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I managed to mess up on a critical aspect of my daughter's birth (the time of her arrival), and so I thought I'd spend part of her 19th birthday revisiting what I wrote about the momentous event.

Julia's birth story. (Possibly TMI for the squeamish.) )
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The legislative session apparently was chaotic enough that the midwifery issue was not revisited before it ended, which means the slipped-in legislation is still live. Apparently the governor has stated that he intends to sign HB818 as it stands, which means midwifery is legalized by one sentence... no licensure mechanism, no board of oversight, no nothing.

I'm joining Friends of Missouri Midwives and the Missouri Midwives Association in an effort to offset the inevitable Medical Board takeover of the midwifery profession... since I'm stuck here another year, might as well leave the place in a better condition than I found it in.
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So when I got back from my trip, I'd found that an effort to pass midwifery legislation in Missouri had stalled, yet again. Discouraging but not unexpected.

Then I saw that Senator John Loudon pulled a fast one, and attached a sentence referring to "tocology" onto another unrelated health bill that was going to pass with little opposition ("tocology" is a word referring to childbirth, archaic and, in this case, used as obvious trickery). It did pass, and is currently on the governor's desk... although the state legislature is performing spectacular contortions to try to repeal it.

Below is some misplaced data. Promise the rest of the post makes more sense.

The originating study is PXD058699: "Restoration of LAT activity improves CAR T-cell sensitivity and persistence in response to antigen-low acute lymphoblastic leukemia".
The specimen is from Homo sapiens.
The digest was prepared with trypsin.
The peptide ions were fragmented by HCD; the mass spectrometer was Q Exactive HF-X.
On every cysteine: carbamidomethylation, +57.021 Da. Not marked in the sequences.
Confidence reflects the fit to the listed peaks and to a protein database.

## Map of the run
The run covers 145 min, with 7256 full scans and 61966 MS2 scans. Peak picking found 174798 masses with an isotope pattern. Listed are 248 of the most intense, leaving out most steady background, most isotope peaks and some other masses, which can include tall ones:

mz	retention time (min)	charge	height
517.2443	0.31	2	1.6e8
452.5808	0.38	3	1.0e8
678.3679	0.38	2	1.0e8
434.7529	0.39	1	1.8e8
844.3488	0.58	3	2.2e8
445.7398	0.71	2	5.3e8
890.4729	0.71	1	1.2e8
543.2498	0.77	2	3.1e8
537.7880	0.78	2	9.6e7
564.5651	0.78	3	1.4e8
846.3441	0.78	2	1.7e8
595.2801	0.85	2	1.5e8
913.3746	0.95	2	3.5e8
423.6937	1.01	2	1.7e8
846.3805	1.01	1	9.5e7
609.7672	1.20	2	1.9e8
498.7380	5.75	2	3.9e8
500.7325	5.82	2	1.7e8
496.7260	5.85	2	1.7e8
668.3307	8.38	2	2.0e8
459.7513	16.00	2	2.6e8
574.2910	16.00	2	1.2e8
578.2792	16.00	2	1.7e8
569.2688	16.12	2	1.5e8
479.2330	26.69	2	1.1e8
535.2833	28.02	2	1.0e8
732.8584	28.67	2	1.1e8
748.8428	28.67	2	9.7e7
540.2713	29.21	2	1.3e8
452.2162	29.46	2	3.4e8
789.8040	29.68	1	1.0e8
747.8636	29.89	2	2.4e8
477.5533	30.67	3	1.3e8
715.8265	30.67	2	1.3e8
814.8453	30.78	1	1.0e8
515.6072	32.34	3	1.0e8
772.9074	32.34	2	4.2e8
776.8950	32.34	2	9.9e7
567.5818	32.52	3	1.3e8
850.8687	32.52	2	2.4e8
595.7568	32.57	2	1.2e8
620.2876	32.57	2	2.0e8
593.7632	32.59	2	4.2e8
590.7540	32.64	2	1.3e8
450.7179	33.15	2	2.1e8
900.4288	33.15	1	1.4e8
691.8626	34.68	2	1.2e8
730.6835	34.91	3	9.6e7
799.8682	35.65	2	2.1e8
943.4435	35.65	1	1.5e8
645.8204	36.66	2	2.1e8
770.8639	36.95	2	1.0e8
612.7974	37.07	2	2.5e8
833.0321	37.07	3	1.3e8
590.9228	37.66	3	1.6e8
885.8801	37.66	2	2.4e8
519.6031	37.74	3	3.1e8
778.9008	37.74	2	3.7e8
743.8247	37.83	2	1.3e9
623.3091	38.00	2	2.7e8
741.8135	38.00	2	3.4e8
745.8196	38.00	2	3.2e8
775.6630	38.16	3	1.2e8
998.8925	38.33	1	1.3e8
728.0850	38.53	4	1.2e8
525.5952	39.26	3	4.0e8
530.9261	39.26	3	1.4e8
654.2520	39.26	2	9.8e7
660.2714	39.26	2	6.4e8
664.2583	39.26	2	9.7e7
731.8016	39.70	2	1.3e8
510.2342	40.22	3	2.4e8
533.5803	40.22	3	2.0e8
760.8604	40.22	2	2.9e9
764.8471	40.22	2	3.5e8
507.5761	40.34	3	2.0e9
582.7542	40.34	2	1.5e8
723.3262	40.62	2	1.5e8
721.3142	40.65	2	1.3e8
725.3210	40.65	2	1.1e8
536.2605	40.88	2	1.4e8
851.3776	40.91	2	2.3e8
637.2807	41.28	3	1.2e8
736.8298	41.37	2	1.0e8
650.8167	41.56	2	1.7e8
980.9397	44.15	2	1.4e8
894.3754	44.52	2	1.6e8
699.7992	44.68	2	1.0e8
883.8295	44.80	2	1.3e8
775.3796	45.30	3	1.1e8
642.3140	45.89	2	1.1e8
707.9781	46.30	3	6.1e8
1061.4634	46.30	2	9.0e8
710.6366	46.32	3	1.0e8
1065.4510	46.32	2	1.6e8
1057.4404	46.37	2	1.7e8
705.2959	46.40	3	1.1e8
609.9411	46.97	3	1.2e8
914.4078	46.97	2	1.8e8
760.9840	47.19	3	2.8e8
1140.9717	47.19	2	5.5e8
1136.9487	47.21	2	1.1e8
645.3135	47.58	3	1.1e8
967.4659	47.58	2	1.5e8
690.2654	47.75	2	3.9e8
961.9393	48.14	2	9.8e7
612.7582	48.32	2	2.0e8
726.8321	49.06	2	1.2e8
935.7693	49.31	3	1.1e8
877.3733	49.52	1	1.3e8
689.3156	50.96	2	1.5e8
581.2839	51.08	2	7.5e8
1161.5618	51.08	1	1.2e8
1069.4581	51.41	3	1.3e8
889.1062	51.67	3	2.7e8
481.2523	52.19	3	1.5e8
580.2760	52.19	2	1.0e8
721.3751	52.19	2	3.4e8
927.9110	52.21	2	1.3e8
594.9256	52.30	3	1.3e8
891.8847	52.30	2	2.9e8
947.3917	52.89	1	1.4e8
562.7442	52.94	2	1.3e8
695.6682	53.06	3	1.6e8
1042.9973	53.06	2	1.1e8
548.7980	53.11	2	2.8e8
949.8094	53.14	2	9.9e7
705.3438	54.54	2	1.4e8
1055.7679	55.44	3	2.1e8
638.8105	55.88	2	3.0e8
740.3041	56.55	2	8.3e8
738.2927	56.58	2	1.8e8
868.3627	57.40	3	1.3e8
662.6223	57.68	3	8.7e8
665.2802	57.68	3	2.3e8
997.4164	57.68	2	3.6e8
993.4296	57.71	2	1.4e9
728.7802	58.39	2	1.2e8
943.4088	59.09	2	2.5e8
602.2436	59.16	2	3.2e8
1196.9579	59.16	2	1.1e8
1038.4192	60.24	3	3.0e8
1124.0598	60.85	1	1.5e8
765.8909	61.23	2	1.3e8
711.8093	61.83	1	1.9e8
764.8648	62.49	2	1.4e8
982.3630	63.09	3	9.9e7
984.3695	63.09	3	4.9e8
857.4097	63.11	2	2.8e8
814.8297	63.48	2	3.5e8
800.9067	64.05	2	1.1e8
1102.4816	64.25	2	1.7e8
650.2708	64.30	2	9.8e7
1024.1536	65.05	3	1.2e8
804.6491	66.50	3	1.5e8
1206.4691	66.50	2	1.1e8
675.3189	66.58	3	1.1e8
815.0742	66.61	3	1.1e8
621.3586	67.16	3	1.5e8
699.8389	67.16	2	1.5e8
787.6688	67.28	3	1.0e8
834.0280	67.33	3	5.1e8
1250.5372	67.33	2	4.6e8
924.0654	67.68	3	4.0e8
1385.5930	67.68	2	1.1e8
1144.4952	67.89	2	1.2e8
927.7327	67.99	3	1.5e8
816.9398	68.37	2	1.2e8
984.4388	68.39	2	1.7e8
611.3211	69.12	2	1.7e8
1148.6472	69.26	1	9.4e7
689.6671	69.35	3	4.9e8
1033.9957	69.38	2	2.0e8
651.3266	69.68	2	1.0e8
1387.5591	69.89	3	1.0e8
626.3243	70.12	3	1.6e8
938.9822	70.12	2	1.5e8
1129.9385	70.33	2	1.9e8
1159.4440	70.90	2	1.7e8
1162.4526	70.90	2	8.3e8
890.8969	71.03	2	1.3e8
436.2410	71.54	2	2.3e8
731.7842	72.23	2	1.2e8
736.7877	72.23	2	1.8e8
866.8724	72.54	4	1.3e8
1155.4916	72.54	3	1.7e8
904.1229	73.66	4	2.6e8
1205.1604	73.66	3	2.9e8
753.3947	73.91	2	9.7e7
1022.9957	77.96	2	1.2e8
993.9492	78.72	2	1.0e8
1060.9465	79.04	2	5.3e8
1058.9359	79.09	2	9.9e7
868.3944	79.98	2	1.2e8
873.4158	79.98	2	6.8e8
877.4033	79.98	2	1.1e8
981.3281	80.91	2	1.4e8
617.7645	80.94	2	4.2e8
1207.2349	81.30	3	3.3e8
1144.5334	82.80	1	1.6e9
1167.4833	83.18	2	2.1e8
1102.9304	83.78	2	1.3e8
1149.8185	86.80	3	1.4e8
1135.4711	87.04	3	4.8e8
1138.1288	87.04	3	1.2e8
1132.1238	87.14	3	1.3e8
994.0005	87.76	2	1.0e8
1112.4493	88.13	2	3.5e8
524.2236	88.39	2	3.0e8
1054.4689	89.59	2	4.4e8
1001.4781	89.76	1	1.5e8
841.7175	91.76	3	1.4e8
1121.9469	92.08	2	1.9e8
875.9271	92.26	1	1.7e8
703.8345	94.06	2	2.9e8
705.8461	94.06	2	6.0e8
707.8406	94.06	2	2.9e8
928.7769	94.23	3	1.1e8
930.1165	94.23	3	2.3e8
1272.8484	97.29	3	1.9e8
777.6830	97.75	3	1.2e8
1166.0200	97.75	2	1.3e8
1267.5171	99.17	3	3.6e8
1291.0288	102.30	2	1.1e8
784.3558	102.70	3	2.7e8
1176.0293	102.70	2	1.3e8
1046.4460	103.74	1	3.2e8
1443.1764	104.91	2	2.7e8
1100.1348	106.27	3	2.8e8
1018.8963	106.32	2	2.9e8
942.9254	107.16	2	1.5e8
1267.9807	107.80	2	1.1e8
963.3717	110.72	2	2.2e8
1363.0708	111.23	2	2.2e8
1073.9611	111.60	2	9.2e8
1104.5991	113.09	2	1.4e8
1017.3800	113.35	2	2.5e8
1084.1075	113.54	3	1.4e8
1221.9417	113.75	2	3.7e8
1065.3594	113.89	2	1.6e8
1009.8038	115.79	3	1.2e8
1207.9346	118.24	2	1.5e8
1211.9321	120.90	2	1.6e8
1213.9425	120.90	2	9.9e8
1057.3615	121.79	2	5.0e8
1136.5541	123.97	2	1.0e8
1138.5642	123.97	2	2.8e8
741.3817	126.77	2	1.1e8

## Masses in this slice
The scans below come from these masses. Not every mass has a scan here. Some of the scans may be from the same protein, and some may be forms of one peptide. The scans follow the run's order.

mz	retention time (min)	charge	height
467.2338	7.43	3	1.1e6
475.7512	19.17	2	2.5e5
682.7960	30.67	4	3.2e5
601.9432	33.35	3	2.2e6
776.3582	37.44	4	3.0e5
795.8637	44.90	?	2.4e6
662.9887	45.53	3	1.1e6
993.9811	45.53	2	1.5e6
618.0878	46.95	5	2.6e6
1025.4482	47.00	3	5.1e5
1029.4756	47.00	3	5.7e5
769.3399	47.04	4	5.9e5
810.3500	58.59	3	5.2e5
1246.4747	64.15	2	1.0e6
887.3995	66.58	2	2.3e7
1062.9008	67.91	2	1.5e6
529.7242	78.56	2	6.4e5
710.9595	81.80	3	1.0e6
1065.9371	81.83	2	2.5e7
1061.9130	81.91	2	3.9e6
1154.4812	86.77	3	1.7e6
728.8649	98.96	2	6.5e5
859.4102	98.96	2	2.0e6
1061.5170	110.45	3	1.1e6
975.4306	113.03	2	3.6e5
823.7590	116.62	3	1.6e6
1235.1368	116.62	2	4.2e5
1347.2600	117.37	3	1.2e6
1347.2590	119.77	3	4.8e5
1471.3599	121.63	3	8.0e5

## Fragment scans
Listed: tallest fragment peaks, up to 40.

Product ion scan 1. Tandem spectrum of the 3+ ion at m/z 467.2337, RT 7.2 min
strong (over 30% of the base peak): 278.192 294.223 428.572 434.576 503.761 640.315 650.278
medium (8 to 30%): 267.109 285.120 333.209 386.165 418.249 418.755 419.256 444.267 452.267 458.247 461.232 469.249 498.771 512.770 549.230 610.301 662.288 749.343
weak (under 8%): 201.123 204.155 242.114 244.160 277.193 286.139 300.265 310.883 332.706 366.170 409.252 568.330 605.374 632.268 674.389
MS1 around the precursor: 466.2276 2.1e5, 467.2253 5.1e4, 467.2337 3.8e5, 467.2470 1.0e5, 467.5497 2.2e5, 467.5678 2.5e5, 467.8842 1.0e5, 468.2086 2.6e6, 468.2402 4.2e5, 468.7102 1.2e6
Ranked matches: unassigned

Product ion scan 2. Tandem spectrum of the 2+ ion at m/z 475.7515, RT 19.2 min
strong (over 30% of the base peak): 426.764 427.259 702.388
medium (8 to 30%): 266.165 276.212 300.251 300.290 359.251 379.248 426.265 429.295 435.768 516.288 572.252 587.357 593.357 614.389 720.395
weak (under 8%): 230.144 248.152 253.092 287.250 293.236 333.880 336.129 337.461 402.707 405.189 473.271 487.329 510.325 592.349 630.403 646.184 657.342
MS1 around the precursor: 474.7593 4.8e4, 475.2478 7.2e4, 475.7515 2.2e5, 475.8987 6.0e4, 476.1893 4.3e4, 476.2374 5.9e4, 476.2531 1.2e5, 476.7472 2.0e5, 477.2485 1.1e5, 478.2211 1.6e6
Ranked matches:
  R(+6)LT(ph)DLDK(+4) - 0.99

I have to say that I'm dismayed by this turn of events. It has already cost Loudon a committee chairmanship, and the loss of trust by his collegues, even those who support midwifery. He has staunchly defended his action, saying to his fellow Republicans, "I ask you, had I used this strategy to end abortion, would you feel the same?" I have to answer a resounding YES!

While I have always supported a woman's right to choose whether and where and with whom to have her baby, this isn't the way it should happen. The whole idea of birth choice depends on being informed and educated and making a decision based on what's best for yourself and your family. To have the mechanism of this choice forced through legislation via a trick like this seems diametrically opposed to the concept of education and informed consent.

The midwifery advocates here are shouting victory from the rooftops. I feel like some smelly wet blanket... and believe me, I KNOW what it's like to have legislation shot down year after year, to have midwives arrested and prosecuted for serving women, to have to raise money to pay lobbyists, to have a hostile Medical Board shoot you down over and over. I did it for years in California, but we eventually got a good law passed (even if it does need tweaking). The days of the arrests and fear are over... the process DOES work.

But to "win" with a slippery move like this would be wrong. As much as it pains me, I cannot support it.

UPDATE: It now looks like another licensing bill might be substituted for the slipped-in wording. I really hope that version passes... I'd feel so much better about it.

April 2017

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